5 Biotechs With a Whopping 80%+ Buy Rating for Brokers
In an overall good year for pharma and biotech sectors, there have been some standouts. Arpita Dutt, writing for Zacks, looks at five biopharma stocks that have done better than the already good sector, as marked by an 11.7 percent gain in the NYSE ARCA Pharmaceutical Index and a 17.7 percent gain in the Nasdaq Biotechnology Index.
Headquartered in Richmond, California, Sangamo focuses on developing therapies using genome editing techniques. On Nov. 15, the company treated its first patient in the Phase I/II trial of SB-913, an investigational in vivo genome editing therapy for individuals with mucopolysaccharidosis type II (MPS II), also known as Hunter syndrome.
The company’s stock gained 377 percent this year. It has partnerships with Pfizer for hemophilia A, Shire for Huntington’s disease and Bioveraative for beta-thalaseemia and sickle cell disease. Dutt writes, “In the next eight to twelve months, Sangamo expects proof-of-concept data on SB-525 (hemophilia A), SB-FIX (hemophilia B), SB-319 (MPS I) and SB-319 (MPS II). Other value drivers could be the signing of partnership deals for the company’s central nervous system/tau and oncology assets.”
Based in Cambridge, Mass., Sarepta focuses on RNA-targeted therapeutics, but is best known for developing Exondys 51 for Duchene muscular dystrophy (DMD), which dominated the biopharma industry’s news cycles in 2016 because of its dramatic and often contentious approval process and turmoil at the U.S. Food and Drug Administration (FDA).
Because Exondys 51 has been doing better than expected, the company increased its revenue projections for 2017, and is making headway with its pipeline. Shares are up 97.9 percent this year.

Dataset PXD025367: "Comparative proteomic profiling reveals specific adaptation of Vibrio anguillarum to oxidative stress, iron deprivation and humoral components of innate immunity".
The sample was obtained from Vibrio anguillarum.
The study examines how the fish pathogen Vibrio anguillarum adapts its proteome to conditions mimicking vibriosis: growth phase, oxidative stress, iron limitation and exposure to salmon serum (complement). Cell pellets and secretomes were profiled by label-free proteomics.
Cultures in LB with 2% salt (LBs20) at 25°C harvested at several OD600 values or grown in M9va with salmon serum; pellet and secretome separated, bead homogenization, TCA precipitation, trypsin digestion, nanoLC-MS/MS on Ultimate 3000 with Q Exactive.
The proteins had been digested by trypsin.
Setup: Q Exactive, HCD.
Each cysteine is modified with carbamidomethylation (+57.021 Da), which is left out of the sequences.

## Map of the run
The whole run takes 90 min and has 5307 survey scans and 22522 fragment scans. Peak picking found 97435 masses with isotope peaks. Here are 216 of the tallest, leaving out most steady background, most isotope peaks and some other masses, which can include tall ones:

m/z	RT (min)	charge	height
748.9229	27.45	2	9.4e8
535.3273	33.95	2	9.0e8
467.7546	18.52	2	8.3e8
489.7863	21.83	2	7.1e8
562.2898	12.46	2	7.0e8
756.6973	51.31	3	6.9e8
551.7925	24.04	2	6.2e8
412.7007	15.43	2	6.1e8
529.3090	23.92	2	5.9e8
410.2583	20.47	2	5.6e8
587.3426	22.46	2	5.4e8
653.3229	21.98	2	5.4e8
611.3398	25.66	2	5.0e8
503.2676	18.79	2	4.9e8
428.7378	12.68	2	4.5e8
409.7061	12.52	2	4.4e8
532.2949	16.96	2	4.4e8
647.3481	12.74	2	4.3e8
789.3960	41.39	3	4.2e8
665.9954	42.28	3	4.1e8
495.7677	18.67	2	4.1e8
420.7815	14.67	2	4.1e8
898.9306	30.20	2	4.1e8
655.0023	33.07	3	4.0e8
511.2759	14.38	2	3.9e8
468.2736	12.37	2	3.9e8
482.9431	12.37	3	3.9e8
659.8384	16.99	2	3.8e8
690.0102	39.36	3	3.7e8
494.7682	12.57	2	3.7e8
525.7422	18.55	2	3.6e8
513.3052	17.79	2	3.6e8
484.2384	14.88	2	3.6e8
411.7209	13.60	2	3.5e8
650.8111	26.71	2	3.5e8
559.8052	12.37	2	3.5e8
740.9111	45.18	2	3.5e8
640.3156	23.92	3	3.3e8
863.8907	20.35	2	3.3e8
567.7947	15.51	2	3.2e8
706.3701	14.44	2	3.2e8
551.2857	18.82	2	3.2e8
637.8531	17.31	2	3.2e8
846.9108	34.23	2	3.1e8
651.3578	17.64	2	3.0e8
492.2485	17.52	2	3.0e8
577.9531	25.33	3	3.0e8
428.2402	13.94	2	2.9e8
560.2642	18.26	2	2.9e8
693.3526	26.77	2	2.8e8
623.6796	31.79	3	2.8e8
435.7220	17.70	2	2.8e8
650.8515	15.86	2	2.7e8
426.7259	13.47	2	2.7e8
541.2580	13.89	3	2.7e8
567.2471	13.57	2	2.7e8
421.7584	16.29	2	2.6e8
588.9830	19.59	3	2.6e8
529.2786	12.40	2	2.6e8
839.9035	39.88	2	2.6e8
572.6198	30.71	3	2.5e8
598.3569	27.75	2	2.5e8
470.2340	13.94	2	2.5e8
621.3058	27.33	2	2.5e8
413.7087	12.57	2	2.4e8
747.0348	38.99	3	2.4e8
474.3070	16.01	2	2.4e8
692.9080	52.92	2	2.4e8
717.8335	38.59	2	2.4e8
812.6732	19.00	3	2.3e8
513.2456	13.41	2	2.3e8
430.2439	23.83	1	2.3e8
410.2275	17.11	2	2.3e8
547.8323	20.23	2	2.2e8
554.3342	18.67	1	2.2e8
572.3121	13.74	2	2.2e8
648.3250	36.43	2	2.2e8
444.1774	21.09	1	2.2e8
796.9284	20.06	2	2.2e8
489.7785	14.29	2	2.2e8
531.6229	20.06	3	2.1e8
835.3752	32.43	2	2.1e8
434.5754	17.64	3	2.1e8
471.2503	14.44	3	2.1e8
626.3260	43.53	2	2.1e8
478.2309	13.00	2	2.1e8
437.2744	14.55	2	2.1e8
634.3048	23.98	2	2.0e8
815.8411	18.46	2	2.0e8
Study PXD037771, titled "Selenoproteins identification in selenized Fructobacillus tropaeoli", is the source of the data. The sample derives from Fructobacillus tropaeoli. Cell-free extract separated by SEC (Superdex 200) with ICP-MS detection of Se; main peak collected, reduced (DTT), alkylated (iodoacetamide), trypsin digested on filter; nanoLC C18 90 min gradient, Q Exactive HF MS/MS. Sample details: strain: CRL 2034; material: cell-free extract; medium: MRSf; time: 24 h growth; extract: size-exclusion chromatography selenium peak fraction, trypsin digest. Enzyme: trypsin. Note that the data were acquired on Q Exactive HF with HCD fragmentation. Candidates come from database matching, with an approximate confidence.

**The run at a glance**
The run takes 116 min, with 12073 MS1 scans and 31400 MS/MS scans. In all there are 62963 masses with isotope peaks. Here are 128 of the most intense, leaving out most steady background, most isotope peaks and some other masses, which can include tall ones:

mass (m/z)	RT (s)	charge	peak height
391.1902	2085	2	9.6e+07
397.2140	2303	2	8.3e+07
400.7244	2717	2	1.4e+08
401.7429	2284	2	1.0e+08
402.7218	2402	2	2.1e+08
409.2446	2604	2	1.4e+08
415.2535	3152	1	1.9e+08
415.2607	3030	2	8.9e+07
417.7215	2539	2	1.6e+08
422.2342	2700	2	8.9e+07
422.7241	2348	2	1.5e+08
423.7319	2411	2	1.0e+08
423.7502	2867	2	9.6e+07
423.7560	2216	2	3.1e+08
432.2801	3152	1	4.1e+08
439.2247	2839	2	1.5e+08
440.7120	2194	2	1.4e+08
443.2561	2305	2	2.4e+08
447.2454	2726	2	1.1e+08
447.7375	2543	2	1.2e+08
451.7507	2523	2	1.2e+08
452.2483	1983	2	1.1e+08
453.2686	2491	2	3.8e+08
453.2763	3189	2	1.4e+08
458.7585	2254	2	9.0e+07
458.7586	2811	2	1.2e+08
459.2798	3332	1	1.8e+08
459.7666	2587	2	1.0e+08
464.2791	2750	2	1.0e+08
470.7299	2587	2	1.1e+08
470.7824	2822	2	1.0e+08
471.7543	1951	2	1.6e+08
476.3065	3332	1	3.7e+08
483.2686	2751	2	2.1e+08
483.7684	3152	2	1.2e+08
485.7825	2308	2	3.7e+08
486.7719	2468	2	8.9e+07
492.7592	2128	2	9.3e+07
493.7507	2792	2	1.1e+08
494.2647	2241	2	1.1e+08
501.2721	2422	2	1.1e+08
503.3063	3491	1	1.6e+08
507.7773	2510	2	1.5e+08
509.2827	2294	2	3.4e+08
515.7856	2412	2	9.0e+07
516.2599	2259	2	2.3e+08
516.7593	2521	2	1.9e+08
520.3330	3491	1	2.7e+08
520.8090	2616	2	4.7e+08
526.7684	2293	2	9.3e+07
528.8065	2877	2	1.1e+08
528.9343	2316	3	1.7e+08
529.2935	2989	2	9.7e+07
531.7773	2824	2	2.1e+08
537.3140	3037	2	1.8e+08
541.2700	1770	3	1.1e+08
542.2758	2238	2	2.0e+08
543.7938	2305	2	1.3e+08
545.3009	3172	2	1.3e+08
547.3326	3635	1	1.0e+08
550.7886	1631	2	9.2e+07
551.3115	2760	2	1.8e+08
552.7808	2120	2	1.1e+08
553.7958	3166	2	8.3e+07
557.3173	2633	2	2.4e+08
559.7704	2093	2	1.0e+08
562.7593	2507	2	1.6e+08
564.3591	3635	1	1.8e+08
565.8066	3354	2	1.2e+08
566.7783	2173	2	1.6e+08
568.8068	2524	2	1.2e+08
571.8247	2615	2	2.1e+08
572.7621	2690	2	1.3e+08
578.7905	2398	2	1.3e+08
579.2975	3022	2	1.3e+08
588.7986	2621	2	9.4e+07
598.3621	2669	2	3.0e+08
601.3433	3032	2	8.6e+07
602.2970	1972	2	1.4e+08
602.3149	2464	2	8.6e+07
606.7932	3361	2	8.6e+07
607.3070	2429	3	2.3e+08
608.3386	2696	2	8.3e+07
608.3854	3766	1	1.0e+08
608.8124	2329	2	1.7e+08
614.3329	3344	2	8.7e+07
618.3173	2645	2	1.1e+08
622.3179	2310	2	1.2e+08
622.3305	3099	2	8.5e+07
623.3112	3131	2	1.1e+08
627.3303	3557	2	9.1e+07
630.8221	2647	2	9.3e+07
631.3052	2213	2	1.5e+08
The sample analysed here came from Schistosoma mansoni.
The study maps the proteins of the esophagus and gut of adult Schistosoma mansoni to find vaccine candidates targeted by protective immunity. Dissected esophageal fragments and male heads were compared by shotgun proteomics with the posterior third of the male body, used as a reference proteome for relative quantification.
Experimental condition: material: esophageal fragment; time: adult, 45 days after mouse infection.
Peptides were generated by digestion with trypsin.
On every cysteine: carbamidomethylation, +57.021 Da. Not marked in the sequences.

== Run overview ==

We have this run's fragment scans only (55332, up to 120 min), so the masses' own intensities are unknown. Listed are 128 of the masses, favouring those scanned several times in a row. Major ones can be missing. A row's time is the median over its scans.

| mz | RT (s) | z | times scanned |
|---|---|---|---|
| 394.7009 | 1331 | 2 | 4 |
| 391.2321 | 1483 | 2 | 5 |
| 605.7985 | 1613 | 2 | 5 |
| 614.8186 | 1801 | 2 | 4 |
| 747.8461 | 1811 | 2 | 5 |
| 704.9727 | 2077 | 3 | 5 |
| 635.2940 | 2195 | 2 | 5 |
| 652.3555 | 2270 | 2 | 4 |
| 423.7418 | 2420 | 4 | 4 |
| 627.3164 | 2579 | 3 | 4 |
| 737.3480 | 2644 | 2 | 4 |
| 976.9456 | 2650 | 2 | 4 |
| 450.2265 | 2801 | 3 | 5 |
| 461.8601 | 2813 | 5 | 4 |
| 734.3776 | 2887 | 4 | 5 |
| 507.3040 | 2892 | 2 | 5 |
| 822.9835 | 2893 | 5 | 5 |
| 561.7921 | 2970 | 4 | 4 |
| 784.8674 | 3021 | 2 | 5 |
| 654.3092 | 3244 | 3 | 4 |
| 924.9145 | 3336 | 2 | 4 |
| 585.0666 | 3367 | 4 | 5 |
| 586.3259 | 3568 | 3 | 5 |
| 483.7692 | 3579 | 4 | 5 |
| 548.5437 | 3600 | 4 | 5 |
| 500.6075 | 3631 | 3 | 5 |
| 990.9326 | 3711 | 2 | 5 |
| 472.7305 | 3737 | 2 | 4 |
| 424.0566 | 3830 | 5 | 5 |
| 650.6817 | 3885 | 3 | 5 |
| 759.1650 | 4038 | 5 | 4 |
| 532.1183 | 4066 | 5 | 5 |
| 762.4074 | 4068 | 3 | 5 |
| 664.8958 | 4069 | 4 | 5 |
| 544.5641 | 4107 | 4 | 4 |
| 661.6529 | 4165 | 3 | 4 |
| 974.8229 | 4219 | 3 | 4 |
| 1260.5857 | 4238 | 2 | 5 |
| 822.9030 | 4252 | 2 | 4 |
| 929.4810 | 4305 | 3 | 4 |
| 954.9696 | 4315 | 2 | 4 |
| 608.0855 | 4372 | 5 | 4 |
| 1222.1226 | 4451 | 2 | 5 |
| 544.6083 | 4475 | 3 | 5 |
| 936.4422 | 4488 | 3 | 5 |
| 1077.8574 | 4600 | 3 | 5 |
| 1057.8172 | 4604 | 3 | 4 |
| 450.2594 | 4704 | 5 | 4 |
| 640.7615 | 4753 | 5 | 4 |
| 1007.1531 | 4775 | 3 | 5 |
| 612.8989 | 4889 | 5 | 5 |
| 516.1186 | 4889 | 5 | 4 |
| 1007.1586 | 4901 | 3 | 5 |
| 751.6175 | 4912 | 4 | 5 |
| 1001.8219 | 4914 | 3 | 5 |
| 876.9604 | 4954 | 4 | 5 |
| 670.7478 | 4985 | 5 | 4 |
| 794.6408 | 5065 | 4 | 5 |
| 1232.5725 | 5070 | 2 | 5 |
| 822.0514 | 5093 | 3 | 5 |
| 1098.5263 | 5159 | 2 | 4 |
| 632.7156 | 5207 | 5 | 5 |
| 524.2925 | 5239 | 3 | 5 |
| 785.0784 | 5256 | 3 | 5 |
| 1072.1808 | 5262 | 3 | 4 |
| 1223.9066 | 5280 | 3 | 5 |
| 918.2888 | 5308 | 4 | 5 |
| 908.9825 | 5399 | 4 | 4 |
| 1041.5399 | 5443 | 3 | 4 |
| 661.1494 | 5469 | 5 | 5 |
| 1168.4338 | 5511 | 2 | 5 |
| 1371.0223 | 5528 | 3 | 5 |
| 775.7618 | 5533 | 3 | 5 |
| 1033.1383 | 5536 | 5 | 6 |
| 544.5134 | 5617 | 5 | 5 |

Akebia is located in Cambridge, Mass., and is developing treatments for kidney disease via hypoxia-inducible factor biology. On Sept. 26, the company announced positive top-line data from its Phase II trial of vadadustat in Japanese patients with anemia associated with non-dialysis-dependent chronic kidney diseases. It expects to release topline data with Mitsubishi Tanabe Pharma Corporation by the end of the year from a Phase II trial of the drug in dialysis patients with CKD, and start a Phase III development program in non-dialysis patients in Japan.
Company shares are up 47.8 percent this year.
Headquartered in South San Francisco, Calithera is working on developing drugs against tumor metabolism and immunology targets. Today, the company updated clinical data from its lead product candidate, CB-839, showing clinical activity and tolerability in combination with paclitaxel in patients with advanced/metastatic triple negative breast cancer (TNBC). Based on the results, the company has initiated a Phase II trial evaluating the combination treatment in both first line and late line metastatic TNBC patients.
Company stocks are up 200 percent this year.
Based in Rockville, Maryland, GlycoMimetics is focused on developing therapies for sickle cell disease, cancer and other illnesses. On Nov. 8, the company reported its third-quarter financials as well as updated its pipeline programs. “In the third quarter of 2017, we initiated productive discussions with the FDA to review data emerging from the ongoing Phase I/II clinical trial of our specific E-selectin inhibitor product candidate, GMI-1271, for the treatment of acute myeloid leukemia (AML) and to plan a mid-2018 start of the Phase III trial,” said Rachel King, the company’s chief executive officer, in a statement. “The discussions reflect the FDA’s granting of Breakthrough Therapy designation to GMI-1271 for the treatment of relapsed/refractory AML patients. Our focus is on finalizing the design of the registrational trial in relapsed/refractory disease. While in the near term we are preparing to provide an update on the GMI-1271 program via two oral presentations at the ASH meeting, we also continue to make progress across our clinical pipeline and in the preclinical arena.”
Company shares are up 134.4 percent this year.